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coagulated an infinite number of small sugar particles upon the greater, and those were so exceedingly small, that a thousand of them together were not so large as one of those particles before represented, which was itself not so large as a single grain of sand. Now since we see that from one and the same matter two different figures are coagulated, it is easy to conceive that several other figures might be produced in the first coagulation, especially when any of the parts of those little bodies lie upon each other; and therefore, also, we should not wonder, to see, in the coagulation of salts, several figures produced out of one particle of salt.
On the Usefulness of the Silk of Spiders. By M. Bon,
P.R.S. of Montpelier. - [1710.] SPIDERS make a silk as beautiful, strong, and glossy, as common silk: the prejudice entertained against so common and despicable an insect is the reason that the public has been hitherto ignorant of its usefulness. Even common silk, as considerable as it is, was long unknown, and was neglected after its discovery. It was in the island of Coos, that Pamphila, daughter of Platis, first discovered the manner of working it. This discovery became soon after known to the Romans, who brought their silk from the country of the Seres, a people of Scythia in Asia, near the mountain Imaus, where silk-worms naturally breed; but far from deriving any advantage from so useful a discovery, they could never imagine these worms should produce so beautiful and valuable a thread, and made many chimerical conjectures about it. So that in consequence of their ignorance and idleness silk was for several ages so very scarce, that it was sold for its weight in gold; and Vopiscus relates, that for this reason the Emperor Aurelian refused his empress a suit of silks though she earnestly desired it. Its scarcity continued a long time, and it was to the monks at last that we owe the manner of breed. ing silk-worms, who brought their eggs from Greece, under the reign of the Emperor Justinian, as we learn from Godefridus, in his notes on the Code; and Ulpian assures us, that the price of silk was equal to that of pearls. It was late before France enjoyed the benefit of this discovery ; when Henry II. brought to the marriages of his daughter and sister the first silk stockings that were seen in his kingdom. To him and his successors we owe the establishment of this manufacture at Tours and Lyons, which has made silk so
common, and has so greatly increased the magnificence of furniture and clothes.
The ingenious fable of. Arachne shows us, that it is to the spider we owe the first hints of weaving cloth, and laying nets for animals ; so the advantage which may arise from this insect will perhaps make it hereafter be esteemed as highly as silk-worms and bees.
I shall reduce all the different sorts of spiders to two prin. cipal kinds, viz. such as have long legs, and such as have short ones: the latter of which furnishes the silk I am now speaking of. In respect of their particular differences, they are distinguished by their colour ; some being black, others brown, yellow, green, white; and some again of all these several colours mixed together. They differ also in the number and position of their eyes, some having six, others eight, and some ten, differently placed on the top of the head, as may easily be seen by the naked eye, but much better by the help of a glass. They are alike in other respects, as in their body, which nature has divided into two parts; the fore part is covered with a shell, or hard scale, set with hairs ; it contains the head and breast, to which are fixed its eight legs, each of them consisting of six joints; they have also two other legs, which may be called their arms, and two claws, armed with two crooked nails, and joined by articulations to the extremity of the head ; with these claws they kill the insects they feed on, their mouth being immediately underneath them. They have two small nails at the end of each leg, and a spongy substance between them, which is doubtless of service to them when they go upon smooth bodies.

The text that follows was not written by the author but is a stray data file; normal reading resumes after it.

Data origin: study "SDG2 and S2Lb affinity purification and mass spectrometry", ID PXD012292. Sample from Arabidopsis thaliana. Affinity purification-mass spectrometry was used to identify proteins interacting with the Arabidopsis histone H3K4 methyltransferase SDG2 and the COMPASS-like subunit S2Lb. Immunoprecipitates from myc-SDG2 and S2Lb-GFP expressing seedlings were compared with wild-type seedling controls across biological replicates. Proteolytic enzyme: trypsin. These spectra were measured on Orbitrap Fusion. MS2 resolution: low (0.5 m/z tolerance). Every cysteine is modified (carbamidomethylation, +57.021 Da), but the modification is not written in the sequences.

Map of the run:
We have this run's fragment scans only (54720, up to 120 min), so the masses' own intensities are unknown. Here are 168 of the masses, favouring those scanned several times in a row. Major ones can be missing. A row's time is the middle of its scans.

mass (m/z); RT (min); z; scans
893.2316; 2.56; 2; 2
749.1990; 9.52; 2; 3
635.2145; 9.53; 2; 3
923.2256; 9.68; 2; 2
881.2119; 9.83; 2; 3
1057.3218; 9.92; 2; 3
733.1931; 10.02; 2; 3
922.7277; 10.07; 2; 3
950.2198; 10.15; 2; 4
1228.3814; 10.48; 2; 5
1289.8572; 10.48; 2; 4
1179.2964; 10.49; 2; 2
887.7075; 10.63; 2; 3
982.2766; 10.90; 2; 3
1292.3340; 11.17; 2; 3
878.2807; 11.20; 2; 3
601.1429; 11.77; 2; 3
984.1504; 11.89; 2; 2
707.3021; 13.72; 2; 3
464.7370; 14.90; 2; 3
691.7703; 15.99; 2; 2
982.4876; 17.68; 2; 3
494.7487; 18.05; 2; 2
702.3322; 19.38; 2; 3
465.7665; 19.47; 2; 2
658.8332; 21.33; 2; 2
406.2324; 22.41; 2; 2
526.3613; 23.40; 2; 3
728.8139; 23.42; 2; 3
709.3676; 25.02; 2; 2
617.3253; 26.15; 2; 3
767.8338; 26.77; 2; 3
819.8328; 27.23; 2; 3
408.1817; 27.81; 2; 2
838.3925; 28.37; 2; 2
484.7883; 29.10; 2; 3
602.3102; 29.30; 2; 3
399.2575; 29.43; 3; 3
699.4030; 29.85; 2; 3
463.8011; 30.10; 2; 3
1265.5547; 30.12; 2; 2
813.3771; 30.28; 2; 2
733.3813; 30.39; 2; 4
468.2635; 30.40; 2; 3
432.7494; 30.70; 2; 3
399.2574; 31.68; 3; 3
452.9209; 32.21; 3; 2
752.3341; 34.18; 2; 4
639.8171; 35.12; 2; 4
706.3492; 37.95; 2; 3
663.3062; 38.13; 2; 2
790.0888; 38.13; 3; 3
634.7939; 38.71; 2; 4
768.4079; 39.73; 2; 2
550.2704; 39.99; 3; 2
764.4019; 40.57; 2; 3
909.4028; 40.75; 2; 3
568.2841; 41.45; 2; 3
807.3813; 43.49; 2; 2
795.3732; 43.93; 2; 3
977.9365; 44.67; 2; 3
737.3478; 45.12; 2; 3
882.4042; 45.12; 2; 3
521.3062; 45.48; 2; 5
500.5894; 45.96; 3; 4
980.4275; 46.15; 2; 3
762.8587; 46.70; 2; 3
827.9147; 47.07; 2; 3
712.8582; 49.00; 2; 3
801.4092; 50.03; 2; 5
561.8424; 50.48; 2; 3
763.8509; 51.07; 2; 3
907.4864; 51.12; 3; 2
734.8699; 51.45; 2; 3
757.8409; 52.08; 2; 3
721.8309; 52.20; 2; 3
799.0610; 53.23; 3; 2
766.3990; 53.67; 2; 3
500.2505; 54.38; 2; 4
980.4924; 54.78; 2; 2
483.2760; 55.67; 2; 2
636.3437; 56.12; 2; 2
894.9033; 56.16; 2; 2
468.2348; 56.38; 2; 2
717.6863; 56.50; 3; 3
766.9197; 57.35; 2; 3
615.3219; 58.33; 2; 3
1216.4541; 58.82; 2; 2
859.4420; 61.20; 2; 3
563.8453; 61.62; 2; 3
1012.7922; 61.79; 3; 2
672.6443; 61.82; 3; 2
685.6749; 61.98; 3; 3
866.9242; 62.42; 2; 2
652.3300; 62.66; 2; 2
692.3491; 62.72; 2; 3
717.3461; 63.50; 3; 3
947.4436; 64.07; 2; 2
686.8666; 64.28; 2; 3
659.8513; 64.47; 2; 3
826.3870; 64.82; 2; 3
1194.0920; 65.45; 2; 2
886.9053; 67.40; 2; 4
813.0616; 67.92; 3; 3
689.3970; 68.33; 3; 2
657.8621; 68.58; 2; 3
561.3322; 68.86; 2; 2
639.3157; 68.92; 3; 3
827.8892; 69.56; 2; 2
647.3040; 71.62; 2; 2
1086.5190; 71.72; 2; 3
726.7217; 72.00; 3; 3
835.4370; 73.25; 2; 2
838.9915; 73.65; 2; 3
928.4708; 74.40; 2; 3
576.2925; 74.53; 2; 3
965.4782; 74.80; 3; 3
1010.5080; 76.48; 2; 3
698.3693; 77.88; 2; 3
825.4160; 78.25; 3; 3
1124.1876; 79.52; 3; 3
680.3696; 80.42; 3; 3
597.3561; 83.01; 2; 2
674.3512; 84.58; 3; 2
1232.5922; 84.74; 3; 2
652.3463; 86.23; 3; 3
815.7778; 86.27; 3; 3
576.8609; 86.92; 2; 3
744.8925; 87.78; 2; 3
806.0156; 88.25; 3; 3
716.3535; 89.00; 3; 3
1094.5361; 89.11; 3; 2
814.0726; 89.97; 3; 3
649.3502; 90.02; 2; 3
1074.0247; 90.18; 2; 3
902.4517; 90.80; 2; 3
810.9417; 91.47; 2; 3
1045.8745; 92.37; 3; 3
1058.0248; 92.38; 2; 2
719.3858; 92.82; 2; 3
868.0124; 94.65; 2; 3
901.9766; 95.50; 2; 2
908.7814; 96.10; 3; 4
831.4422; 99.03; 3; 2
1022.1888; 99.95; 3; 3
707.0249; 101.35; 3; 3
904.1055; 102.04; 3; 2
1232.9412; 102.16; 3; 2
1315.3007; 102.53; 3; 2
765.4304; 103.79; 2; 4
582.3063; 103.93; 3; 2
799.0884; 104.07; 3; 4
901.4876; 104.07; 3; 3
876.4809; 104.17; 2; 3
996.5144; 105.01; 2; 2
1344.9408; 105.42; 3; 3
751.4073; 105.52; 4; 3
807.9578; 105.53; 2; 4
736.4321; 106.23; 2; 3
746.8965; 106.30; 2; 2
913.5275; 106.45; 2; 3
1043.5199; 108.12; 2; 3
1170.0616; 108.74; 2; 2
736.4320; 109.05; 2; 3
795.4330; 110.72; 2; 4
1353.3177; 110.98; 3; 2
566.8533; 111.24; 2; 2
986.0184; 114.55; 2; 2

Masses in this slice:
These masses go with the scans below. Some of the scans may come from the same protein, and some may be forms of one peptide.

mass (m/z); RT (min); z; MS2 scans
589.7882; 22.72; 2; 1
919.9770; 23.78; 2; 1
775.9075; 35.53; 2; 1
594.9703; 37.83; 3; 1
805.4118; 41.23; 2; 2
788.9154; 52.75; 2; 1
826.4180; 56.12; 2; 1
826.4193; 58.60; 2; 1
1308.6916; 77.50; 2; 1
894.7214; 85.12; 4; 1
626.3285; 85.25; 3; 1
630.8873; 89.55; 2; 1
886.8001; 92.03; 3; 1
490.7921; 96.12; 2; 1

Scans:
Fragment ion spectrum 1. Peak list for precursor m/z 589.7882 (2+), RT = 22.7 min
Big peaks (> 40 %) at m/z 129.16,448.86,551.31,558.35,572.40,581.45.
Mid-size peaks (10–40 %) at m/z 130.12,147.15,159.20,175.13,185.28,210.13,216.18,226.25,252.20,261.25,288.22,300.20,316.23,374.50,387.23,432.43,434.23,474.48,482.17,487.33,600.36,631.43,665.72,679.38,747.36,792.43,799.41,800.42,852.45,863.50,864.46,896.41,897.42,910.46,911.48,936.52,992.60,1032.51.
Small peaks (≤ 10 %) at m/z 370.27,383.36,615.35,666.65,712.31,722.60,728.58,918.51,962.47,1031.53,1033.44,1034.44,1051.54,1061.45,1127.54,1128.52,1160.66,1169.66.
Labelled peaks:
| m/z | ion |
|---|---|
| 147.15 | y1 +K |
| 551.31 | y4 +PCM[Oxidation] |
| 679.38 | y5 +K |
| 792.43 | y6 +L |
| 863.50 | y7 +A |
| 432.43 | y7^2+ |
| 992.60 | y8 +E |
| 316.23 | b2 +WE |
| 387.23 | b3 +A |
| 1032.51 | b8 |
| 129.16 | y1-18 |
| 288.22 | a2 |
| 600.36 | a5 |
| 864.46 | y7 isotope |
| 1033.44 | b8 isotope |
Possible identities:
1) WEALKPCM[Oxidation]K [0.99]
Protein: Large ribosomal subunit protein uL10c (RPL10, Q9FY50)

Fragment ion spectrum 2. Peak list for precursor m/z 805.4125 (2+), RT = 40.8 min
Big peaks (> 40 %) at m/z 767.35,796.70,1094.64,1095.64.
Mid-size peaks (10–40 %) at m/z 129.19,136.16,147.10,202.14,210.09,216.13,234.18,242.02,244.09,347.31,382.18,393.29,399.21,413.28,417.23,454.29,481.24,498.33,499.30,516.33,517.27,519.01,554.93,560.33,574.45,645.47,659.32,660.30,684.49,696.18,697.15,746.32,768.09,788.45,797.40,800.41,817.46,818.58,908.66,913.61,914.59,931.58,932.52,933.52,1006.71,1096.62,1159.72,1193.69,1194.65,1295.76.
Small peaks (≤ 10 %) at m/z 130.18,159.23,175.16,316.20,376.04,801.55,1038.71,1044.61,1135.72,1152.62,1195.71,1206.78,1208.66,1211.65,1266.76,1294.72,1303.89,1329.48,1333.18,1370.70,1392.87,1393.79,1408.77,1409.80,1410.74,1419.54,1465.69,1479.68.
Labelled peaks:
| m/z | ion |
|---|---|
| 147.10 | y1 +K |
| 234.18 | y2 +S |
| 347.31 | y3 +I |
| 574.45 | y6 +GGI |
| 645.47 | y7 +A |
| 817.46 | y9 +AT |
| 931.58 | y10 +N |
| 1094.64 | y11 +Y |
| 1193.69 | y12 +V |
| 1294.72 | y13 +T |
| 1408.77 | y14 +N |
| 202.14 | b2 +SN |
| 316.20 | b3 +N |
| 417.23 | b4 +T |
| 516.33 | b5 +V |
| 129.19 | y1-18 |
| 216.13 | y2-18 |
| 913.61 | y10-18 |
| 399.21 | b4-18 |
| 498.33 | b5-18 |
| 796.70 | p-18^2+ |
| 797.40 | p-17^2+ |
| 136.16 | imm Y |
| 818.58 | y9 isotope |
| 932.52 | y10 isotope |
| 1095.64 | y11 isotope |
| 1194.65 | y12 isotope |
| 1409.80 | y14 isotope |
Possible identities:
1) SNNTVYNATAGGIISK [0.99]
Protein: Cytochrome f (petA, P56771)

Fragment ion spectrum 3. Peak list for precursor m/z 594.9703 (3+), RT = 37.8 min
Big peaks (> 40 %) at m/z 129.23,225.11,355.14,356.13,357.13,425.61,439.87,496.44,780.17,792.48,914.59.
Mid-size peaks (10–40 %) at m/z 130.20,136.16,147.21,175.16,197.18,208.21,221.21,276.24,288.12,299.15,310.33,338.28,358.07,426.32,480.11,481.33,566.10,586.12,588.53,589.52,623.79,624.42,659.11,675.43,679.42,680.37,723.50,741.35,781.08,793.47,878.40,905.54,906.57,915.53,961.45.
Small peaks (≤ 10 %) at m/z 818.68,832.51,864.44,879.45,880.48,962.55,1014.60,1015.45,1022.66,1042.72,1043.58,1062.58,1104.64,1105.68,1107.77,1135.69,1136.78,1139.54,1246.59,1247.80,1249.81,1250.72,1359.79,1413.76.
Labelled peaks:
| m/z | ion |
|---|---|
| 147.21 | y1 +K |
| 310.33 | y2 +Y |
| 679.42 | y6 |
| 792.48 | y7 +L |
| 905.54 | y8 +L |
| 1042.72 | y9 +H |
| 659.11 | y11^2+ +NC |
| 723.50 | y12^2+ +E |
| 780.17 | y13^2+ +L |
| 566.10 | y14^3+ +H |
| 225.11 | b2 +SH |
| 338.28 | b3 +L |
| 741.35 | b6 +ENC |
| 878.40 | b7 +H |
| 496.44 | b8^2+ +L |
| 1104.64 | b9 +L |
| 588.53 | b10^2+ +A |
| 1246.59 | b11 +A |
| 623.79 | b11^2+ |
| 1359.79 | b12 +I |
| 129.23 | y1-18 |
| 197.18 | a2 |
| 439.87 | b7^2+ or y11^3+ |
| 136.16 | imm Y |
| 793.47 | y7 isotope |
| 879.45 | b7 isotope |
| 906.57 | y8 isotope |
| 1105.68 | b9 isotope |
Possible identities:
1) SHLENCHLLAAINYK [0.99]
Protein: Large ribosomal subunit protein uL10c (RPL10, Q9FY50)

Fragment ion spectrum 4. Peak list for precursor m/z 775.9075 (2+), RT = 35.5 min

All spiders spin their threads from the anus, about which there are five papillæ, or small nipples, which at first sight one would take for so many spindles, that serve to form the thread; I have found these papillæ to be muscular, and furnished with a sphincter. A little within these I have observed two others, from the middle of which issue several threads, in a pretty large quantity, sometimes more, and sometimes less, which the spiders make use of after a very mechanical manner, when they want to go from one place to another : they hang themselves perpendicular by a thread, and turning their head towards the wind, they shoot several others from their anus, like so many darts ; and if by chance the wind, which spreads them abroad, fastens them to any solid body, which they perceive by the resistance they find in drawing them in from time to time with their feet, they
then make use of this kind of bridge, to pass to the place where their threads are fixed. But if these threads meet with nothing to fix on, the spiders continue to let them out further, till their great length, and the force with which the wind drives them, surpassing the weight of their bodies, they find themselves to be strongly drawn; and then breaking the first thread, which they hung by, they let themselves loose to be driven by the wind, and flutter on their backs in the air with their legs stretched out. And by these two ways it is, that they pass over roads, streets, and the broadest rivers, as in the engraving.